Before having any of the PCBs manufactured, [Jack] is putting a considerable amount of thought into the design so he doesn’t end up painting himself info a corner (which is of course eight times as bad when you’re building a cube). By importing the PCB files into OnShape, he’s able to “assemble” a virtual representation of the final product to better understand how everything will fit together. He wants to limit the amount of times the cube will need to be pulled apart, so everything from how it will sit in its 3D printed cradle to the placement of breakaway tabs that ensure the internal power switch is accessible are being carefully planned out.

The current design puts the “brains” on the bottom board, with every other panel holding a daisy-chained MAX7219 to drive its own individual 64 LED matrix. Initially the dimensions of the ATmega328p powered cube will be 42 x 42 x 42 mm, with a total of 384 LEDs. Ultimately, [Jack] hopes the modular nature of the design could allow the size of the cube to be increased, or perhaps even take on a different shape entirely.

Generally the LED cubes we see are of the more wiry variety, so it’s particularly interesting when they take on solid forms like this one. Given the nearly universal popularity of blinking LED gadgets, we think this particular project is well positioned to make the leap from one-off hack to a commercial product.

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Parametric Amplifiers And Varactors

It is hard to imagine a time without active amplification. However, if you go back far enough, radio communications started in an era where generating RF required something like a spark gap and reception was only possible if the signal was strong enough at the antenna — like with a crystal radio. It would be a few years before tubes allowed both transmitted and receiving signals to be electronically amplified and longer still before transistors that would work at radio frequency appeared. However, even active devices have had their limitations and the parametric oscillator and amplifier are ways around some of those problems.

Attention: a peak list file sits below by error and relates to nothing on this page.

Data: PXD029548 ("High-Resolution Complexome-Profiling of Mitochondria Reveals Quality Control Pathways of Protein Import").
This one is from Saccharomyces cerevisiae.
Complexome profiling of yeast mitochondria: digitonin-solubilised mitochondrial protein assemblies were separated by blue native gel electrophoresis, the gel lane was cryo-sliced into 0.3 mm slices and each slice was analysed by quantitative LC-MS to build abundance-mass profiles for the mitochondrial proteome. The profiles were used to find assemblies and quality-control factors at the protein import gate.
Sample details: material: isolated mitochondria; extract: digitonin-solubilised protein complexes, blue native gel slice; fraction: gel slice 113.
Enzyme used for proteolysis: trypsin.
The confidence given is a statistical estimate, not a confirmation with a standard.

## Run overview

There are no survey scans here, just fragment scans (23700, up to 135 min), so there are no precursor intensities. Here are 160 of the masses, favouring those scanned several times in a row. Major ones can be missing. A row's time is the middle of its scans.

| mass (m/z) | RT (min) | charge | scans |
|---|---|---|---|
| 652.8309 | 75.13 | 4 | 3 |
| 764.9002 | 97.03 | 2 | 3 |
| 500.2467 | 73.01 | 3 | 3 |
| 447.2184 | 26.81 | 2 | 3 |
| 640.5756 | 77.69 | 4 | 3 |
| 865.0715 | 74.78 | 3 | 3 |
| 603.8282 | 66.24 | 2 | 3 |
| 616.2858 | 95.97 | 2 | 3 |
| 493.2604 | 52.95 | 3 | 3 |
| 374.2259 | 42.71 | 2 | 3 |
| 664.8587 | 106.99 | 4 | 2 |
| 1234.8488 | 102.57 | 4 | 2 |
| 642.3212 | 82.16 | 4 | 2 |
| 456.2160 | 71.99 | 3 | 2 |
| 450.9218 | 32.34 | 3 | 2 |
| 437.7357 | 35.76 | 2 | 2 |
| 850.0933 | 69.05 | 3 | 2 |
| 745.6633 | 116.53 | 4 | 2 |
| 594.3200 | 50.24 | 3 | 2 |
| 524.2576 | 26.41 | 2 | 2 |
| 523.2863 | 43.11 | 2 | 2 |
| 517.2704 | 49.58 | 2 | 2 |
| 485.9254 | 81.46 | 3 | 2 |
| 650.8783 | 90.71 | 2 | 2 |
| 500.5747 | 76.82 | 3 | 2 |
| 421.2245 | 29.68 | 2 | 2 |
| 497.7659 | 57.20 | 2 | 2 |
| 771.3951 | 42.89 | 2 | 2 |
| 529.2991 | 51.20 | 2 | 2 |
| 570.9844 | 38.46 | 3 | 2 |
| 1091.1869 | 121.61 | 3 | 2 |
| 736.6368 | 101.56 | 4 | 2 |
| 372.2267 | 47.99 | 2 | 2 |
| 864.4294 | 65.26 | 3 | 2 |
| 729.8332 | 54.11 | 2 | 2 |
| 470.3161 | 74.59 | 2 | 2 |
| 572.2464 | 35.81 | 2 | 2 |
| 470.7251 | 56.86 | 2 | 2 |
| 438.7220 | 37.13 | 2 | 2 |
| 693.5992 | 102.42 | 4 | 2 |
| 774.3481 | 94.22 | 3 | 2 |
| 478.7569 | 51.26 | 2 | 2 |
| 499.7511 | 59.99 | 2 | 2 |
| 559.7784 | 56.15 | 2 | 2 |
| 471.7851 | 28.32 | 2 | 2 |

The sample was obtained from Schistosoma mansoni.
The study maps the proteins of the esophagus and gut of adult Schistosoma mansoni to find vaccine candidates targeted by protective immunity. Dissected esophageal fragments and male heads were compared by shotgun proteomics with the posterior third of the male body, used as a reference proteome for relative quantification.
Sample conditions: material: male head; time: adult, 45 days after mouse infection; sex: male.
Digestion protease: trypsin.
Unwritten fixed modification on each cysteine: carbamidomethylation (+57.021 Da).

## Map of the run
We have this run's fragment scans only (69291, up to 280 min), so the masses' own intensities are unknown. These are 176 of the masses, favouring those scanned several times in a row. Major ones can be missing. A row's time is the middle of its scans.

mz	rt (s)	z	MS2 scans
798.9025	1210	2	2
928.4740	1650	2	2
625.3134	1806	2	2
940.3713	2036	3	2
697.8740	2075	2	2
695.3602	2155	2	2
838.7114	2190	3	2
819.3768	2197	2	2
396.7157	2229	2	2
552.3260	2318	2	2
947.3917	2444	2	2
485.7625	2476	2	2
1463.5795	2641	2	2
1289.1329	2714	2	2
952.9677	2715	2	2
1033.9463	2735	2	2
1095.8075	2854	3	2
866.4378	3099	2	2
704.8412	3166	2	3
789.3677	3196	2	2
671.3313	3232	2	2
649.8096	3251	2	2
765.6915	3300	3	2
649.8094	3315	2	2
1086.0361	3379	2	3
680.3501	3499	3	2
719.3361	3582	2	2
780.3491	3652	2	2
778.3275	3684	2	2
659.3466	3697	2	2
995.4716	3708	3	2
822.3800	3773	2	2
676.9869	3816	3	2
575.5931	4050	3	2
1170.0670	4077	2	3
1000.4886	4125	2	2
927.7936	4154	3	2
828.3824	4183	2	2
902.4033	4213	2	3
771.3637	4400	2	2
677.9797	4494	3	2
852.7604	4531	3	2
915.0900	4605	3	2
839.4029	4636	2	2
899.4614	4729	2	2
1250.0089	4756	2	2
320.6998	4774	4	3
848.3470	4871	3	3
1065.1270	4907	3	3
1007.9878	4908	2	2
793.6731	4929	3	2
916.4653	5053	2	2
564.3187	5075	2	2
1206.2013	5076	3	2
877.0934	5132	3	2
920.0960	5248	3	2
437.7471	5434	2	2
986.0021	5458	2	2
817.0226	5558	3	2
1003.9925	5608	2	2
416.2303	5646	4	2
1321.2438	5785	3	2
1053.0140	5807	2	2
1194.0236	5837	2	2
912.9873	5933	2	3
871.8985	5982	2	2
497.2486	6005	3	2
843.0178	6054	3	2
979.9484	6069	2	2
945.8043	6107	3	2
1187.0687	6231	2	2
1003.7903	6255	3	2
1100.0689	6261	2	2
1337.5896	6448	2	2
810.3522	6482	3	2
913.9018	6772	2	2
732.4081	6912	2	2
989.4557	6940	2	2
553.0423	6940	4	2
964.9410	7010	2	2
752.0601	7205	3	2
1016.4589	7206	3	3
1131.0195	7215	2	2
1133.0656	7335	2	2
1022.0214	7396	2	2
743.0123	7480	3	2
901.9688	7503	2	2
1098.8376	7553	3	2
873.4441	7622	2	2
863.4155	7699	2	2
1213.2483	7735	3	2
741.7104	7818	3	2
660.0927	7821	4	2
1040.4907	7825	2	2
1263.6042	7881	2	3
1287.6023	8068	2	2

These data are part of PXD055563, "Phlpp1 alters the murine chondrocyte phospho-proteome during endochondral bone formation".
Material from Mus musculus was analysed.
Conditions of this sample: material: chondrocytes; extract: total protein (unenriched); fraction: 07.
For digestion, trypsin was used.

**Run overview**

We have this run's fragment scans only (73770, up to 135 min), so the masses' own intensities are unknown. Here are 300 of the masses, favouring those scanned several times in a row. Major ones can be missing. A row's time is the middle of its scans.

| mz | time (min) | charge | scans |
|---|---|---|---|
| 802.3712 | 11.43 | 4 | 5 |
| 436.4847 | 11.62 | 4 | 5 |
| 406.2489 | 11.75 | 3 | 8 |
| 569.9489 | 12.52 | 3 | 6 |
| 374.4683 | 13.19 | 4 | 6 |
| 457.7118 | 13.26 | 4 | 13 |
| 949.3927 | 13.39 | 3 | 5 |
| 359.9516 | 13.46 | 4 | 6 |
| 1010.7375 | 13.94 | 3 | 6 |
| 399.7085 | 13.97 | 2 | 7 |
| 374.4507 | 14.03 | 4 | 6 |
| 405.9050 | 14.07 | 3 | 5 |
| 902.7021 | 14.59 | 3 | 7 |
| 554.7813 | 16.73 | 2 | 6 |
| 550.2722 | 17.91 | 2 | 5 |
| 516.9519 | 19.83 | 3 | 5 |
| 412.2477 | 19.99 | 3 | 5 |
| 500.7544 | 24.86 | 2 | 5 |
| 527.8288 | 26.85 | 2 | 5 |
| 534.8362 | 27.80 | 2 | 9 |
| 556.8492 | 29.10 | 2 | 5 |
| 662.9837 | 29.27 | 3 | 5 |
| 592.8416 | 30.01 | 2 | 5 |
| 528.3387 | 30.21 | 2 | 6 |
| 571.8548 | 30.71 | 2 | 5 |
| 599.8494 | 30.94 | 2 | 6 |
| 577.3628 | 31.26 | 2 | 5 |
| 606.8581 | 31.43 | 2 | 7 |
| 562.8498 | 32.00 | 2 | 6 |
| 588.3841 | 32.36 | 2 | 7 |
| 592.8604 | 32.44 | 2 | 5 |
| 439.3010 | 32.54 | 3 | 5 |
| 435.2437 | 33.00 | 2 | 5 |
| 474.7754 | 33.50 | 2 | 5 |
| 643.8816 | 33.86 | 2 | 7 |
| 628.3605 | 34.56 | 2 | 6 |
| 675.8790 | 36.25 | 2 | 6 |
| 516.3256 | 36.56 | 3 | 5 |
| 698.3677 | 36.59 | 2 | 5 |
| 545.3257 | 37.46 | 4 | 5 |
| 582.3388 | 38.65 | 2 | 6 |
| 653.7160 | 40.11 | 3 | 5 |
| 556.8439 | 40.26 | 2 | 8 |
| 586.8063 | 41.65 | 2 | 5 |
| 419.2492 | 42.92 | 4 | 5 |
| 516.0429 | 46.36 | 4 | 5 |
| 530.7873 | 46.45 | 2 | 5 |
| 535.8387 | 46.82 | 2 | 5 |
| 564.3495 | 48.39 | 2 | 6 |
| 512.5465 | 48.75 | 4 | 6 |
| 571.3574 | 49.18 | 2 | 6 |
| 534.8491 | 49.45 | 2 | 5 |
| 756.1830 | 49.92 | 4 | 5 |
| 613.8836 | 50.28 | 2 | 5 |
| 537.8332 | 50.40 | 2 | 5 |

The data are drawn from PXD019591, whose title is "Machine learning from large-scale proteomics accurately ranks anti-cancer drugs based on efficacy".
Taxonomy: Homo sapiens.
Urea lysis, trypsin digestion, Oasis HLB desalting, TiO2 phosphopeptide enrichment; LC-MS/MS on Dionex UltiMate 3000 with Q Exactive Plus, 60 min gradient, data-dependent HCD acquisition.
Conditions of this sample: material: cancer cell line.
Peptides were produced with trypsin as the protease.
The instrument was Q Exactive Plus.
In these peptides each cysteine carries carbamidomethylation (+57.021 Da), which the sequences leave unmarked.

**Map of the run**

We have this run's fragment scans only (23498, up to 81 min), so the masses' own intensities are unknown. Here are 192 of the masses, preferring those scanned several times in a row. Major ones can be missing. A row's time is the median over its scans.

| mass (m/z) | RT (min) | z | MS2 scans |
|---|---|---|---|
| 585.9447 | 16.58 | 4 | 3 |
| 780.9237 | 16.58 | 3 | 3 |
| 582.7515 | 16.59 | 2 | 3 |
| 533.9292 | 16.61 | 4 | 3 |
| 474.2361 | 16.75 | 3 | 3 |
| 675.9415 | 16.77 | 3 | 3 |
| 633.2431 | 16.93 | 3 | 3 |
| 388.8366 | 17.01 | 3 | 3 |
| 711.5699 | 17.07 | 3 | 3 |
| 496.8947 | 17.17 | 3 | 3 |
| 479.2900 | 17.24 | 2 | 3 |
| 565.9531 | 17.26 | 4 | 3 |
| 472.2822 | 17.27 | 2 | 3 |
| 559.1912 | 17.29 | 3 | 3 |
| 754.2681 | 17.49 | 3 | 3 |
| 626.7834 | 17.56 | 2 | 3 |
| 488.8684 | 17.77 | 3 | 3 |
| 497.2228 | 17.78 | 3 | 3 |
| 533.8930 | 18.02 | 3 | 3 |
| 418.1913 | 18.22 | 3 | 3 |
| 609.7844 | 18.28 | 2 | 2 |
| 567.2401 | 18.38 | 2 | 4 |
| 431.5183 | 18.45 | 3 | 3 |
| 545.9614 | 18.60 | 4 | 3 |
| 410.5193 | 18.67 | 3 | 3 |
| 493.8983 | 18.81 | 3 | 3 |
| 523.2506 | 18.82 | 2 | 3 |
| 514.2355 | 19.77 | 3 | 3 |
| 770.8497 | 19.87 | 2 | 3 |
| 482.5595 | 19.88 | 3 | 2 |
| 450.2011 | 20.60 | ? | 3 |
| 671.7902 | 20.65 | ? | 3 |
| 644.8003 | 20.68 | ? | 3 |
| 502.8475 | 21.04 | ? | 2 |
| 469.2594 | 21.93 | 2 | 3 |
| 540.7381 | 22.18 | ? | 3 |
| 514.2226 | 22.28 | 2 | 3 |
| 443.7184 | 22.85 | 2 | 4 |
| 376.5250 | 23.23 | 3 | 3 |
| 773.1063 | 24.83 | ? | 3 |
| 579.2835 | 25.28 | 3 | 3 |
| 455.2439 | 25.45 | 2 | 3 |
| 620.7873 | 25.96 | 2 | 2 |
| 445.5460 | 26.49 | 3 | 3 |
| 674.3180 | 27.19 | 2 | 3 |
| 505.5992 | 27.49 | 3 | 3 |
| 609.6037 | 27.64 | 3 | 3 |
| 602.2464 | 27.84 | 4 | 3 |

These were more popular in the 1970s when it was harder to get transistors that would work at very high frequencies. They are still useful when you need very low noise amplification. In addition, the same effect is used in optical devices and you can even observe the effect in mechanical devices.

What Is It Exactly?

The phrase parametric means that the amplification or oscillation occurs because of the change in a parameter of the system. A simple example would be a variable capacitor. We know the charge in a capacitor is equal to the capacitance times the voltage across the unit. That also implies that, if charge is known, we can know the voltage by dividing the charge by the capacitance. To put it in numerical terms, if  a 0.1 farad capacitor has 12V across it, the charge is 1.2 coulombs. Suppose our input signal is 12V and we let the capacitor charge up to that value. Then we twist the capacitor’s knob to give it a value of 0.05 farad. The charge can’t change, so now we have 24 volts across the capacitor. That’s an amplification of 2 times. These values, of course, are not practical. Nor is it practical to twist a capacitor knob constantly to amplify. However, it is a good analog of how a parametric amplifier works.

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Hackaday Podcast Ep16: 3D Printing With Steel, Molding With Expanded Foam, QUIP-Package Parts, And Aged Solder

Join editors Elliot Williams and Mike Szczys to recap the week in hardware hacking. This episode looks at microfluidics using Shrinky Dinks, expanding foam to build airplane wings, the insidious effect of time on component solder points, and Airsoft BBs used in 3D printing. Finishing out the episode we have an interview with two brothers who started up a successful business in the Shenzhen electronics markets.

Take a look at the links below if you want to follow along, and as always, tell us what you think about this episode in the comments!

Direct download (67.6 MB of audio splendor)